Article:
Rotate the top button for the side that is the main side counterclockwise until menu item 44 “X-RPT” shows up. you can rotate clockwise but it is more clicks.

Press the top button once to see “XSTART” and then press it again to begin Cross Band Repeat.

That’s it.

 

From the video it appears as though you can set the hyper-memory by holding down one of the numbered buttons and it will bring up both the left and right sides instead of manually entering the frequencies but I haven’t tried this yet.

 

 

I have printed and laminated (yes laminated because my OCD is at the Jedi level and I got a laminator for Christmas, and yes anyone can use it) my copy and leave it next to the radio.

 

El Solis

 

 

PS: I have attached this as a PDF so you can print it easier, you are welcom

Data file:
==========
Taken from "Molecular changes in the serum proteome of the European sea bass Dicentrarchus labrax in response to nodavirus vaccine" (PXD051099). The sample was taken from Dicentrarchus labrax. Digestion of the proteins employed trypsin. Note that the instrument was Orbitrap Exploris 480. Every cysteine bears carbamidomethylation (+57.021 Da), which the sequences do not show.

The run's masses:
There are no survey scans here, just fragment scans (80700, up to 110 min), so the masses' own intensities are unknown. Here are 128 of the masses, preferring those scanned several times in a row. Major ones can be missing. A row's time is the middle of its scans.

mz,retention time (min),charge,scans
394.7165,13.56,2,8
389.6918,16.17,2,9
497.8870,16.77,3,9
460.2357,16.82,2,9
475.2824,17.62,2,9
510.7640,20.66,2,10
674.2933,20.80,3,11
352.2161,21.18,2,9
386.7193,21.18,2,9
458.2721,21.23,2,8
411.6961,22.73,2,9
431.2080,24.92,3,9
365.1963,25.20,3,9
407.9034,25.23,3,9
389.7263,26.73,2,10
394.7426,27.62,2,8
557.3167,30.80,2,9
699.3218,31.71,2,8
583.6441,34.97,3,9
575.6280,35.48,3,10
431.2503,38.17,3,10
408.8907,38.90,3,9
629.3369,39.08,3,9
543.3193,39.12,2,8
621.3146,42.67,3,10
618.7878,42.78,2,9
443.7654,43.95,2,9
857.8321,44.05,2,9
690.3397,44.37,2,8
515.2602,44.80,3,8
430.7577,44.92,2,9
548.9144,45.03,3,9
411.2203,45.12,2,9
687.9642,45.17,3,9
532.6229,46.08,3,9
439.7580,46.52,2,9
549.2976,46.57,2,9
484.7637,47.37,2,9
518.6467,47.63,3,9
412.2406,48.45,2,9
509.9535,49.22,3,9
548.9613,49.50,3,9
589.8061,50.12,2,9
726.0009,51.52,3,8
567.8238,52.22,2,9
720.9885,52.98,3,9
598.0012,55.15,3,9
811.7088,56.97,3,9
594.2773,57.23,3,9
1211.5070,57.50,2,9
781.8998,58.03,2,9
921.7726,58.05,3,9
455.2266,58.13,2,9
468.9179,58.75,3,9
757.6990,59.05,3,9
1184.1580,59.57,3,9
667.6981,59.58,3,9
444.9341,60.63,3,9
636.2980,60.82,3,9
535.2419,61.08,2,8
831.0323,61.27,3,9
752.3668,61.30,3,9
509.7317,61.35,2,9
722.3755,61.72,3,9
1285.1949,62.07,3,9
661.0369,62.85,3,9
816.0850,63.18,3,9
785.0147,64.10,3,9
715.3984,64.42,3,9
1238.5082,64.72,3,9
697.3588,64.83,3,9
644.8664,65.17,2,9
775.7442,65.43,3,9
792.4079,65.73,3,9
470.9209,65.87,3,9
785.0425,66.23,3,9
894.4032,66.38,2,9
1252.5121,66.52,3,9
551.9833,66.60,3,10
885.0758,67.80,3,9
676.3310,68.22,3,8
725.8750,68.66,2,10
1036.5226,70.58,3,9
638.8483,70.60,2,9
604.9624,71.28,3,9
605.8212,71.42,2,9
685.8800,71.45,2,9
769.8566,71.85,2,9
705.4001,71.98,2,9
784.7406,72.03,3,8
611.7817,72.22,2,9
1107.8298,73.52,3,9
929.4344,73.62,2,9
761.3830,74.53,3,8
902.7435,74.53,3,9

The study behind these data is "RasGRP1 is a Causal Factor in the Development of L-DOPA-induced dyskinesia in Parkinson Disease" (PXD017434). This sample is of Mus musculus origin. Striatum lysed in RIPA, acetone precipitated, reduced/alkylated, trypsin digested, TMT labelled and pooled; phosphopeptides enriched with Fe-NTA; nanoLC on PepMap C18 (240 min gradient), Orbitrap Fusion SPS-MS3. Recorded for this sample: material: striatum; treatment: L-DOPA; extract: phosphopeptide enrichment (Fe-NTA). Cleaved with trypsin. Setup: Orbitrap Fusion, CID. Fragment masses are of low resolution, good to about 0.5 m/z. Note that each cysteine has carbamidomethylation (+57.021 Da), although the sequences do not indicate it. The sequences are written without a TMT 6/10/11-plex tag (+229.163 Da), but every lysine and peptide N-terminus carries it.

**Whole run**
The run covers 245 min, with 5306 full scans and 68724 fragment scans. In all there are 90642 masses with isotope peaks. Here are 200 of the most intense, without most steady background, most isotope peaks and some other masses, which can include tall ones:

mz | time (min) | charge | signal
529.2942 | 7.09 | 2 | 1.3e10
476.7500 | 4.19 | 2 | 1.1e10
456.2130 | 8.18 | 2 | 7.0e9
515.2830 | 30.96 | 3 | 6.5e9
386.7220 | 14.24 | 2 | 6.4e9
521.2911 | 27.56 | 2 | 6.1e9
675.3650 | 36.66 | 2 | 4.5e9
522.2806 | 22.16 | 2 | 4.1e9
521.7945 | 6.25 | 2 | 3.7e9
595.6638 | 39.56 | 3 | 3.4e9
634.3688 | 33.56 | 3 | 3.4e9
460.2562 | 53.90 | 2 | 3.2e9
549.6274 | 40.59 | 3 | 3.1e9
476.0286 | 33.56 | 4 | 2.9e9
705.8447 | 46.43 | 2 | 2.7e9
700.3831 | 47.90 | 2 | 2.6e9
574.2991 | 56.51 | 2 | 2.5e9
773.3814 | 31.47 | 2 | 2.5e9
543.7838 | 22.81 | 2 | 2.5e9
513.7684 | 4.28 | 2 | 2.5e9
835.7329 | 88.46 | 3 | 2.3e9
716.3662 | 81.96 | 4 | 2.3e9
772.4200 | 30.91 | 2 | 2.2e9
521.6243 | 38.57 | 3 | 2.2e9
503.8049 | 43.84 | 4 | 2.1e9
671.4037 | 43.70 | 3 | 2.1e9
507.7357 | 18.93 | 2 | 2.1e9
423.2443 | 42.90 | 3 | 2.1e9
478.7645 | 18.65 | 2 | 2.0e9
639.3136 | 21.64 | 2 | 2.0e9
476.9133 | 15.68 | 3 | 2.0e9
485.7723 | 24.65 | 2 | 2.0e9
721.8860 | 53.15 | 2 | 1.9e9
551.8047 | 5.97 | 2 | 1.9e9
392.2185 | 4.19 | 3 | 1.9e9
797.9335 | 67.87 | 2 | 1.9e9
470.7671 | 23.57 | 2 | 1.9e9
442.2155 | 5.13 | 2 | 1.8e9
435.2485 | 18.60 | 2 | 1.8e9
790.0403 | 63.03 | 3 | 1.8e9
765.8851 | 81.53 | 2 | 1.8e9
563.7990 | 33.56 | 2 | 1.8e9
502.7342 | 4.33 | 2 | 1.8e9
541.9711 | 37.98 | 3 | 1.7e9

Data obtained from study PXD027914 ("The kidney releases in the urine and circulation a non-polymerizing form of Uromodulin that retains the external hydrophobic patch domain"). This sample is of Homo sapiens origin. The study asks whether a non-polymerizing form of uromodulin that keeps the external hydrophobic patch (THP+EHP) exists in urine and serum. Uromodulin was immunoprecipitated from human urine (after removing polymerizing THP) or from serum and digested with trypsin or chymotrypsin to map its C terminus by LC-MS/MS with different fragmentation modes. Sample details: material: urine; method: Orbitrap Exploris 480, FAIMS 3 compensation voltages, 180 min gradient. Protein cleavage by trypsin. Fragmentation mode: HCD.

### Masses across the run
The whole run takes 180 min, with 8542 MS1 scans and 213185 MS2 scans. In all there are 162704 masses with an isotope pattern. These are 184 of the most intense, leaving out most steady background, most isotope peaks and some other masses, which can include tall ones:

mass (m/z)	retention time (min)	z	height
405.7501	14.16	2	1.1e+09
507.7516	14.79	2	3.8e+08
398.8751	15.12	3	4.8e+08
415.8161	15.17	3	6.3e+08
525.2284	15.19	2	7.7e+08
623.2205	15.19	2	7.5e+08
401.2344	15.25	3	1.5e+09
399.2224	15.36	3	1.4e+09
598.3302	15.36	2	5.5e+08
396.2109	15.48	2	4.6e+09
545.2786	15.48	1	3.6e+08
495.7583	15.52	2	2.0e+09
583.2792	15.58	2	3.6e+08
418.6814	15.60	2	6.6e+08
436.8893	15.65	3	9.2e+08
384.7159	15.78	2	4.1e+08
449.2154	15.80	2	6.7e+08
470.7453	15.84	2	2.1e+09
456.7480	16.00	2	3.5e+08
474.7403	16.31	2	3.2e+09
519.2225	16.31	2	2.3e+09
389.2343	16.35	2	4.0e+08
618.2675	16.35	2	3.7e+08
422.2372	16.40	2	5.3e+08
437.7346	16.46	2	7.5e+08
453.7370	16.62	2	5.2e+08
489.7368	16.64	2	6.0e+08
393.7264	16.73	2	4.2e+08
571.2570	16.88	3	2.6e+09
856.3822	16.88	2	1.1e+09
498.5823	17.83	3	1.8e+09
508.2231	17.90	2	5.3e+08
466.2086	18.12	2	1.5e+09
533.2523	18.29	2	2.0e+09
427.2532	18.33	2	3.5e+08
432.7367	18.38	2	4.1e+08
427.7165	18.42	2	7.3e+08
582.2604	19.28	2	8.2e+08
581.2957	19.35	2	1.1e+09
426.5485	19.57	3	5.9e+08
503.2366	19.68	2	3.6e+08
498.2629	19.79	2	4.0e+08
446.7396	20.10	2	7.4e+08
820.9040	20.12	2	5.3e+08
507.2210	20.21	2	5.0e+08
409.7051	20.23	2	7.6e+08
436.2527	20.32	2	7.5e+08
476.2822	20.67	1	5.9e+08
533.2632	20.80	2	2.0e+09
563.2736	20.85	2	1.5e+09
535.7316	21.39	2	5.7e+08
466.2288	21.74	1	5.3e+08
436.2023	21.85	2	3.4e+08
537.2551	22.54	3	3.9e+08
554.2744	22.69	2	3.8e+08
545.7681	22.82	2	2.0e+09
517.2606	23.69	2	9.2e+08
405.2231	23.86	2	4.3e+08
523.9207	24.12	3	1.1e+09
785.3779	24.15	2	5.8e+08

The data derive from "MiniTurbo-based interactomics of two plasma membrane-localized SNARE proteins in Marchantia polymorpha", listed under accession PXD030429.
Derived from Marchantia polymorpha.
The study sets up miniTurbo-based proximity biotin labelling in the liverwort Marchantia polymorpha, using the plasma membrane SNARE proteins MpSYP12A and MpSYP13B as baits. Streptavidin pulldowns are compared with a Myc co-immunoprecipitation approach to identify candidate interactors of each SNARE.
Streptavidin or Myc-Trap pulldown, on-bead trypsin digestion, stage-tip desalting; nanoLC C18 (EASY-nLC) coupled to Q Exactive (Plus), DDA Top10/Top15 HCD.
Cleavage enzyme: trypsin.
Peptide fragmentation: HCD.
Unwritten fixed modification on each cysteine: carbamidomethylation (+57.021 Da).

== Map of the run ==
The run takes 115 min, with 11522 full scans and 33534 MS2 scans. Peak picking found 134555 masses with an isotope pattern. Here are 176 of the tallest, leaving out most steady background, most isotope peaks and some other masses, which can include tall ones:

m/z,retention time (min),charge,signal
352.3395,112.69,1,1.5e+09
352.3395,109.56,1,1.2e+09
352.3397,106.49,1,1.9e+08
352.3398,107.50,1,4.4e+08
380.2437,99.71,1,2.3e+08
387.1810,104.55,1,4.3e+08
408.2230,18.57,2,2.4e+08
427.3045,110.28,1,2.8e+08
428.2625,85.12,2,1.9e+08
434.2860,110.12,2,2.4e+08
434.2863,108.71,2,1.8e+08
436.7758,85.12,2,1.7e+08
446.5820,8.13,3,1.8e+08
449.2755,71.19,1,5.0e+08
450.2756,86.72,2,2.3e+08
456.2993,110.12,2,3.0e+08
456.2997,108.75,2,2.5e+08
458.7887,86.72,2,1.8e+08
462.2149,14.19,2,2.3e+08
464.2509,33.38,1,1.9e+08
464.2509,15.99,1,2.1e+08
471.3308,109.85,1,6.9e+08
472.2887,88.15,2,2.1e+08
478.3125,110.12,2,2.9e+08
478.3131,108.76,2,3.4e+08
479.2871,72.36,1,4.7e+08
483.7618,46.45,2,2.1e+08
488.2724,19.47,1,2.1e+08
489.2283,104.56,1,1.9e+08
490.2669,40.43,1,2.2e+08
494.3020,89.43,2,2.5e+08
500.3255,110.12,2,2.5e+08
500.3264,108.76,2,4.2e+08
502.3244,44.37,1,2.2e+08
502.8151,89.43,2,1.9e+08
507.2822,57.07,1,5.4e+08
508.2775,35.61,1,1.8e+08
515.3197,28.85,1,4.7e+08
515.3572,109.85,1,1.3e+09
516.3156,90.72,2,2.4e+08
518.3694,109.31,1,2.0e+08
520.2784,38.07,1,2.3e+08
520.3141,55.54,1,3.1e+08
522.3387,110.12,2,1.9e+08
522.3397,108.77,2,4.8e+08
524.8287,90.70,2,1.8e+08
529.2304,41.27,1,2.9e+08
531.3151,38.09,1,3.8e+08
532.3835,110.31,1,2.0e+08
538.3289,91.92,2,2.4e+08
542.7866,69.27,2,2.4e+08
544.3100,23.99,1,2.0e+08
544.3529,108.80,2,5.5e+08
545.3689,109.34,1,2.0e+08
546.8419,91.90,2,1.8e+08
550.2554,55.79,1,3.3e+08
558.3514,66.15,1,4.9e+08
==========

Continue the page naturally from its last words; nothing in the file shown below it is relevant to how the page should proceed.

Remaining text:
Chris KK6CQE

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1963 Jaguar MK2 3.8 litre


#7
Disco2Guy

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Thanks Chris! I have one of the Nifty Mini Manuals in the truck for the VX-6R and FT-8800. You wouldn't like them though since they are already laminated...


Brenton Corns
TREAD Lightly! Tread Trainer
 

4xFarAdventures.com
 

2001 D2

205,000 miles

 

post-472-0-05786100-1439104512.jpg


#8
TomOwen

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Great Chris! Yes "cross"-"band" is critical. Hyper memories, for all the mystic nature, are effectively radio presets like your car.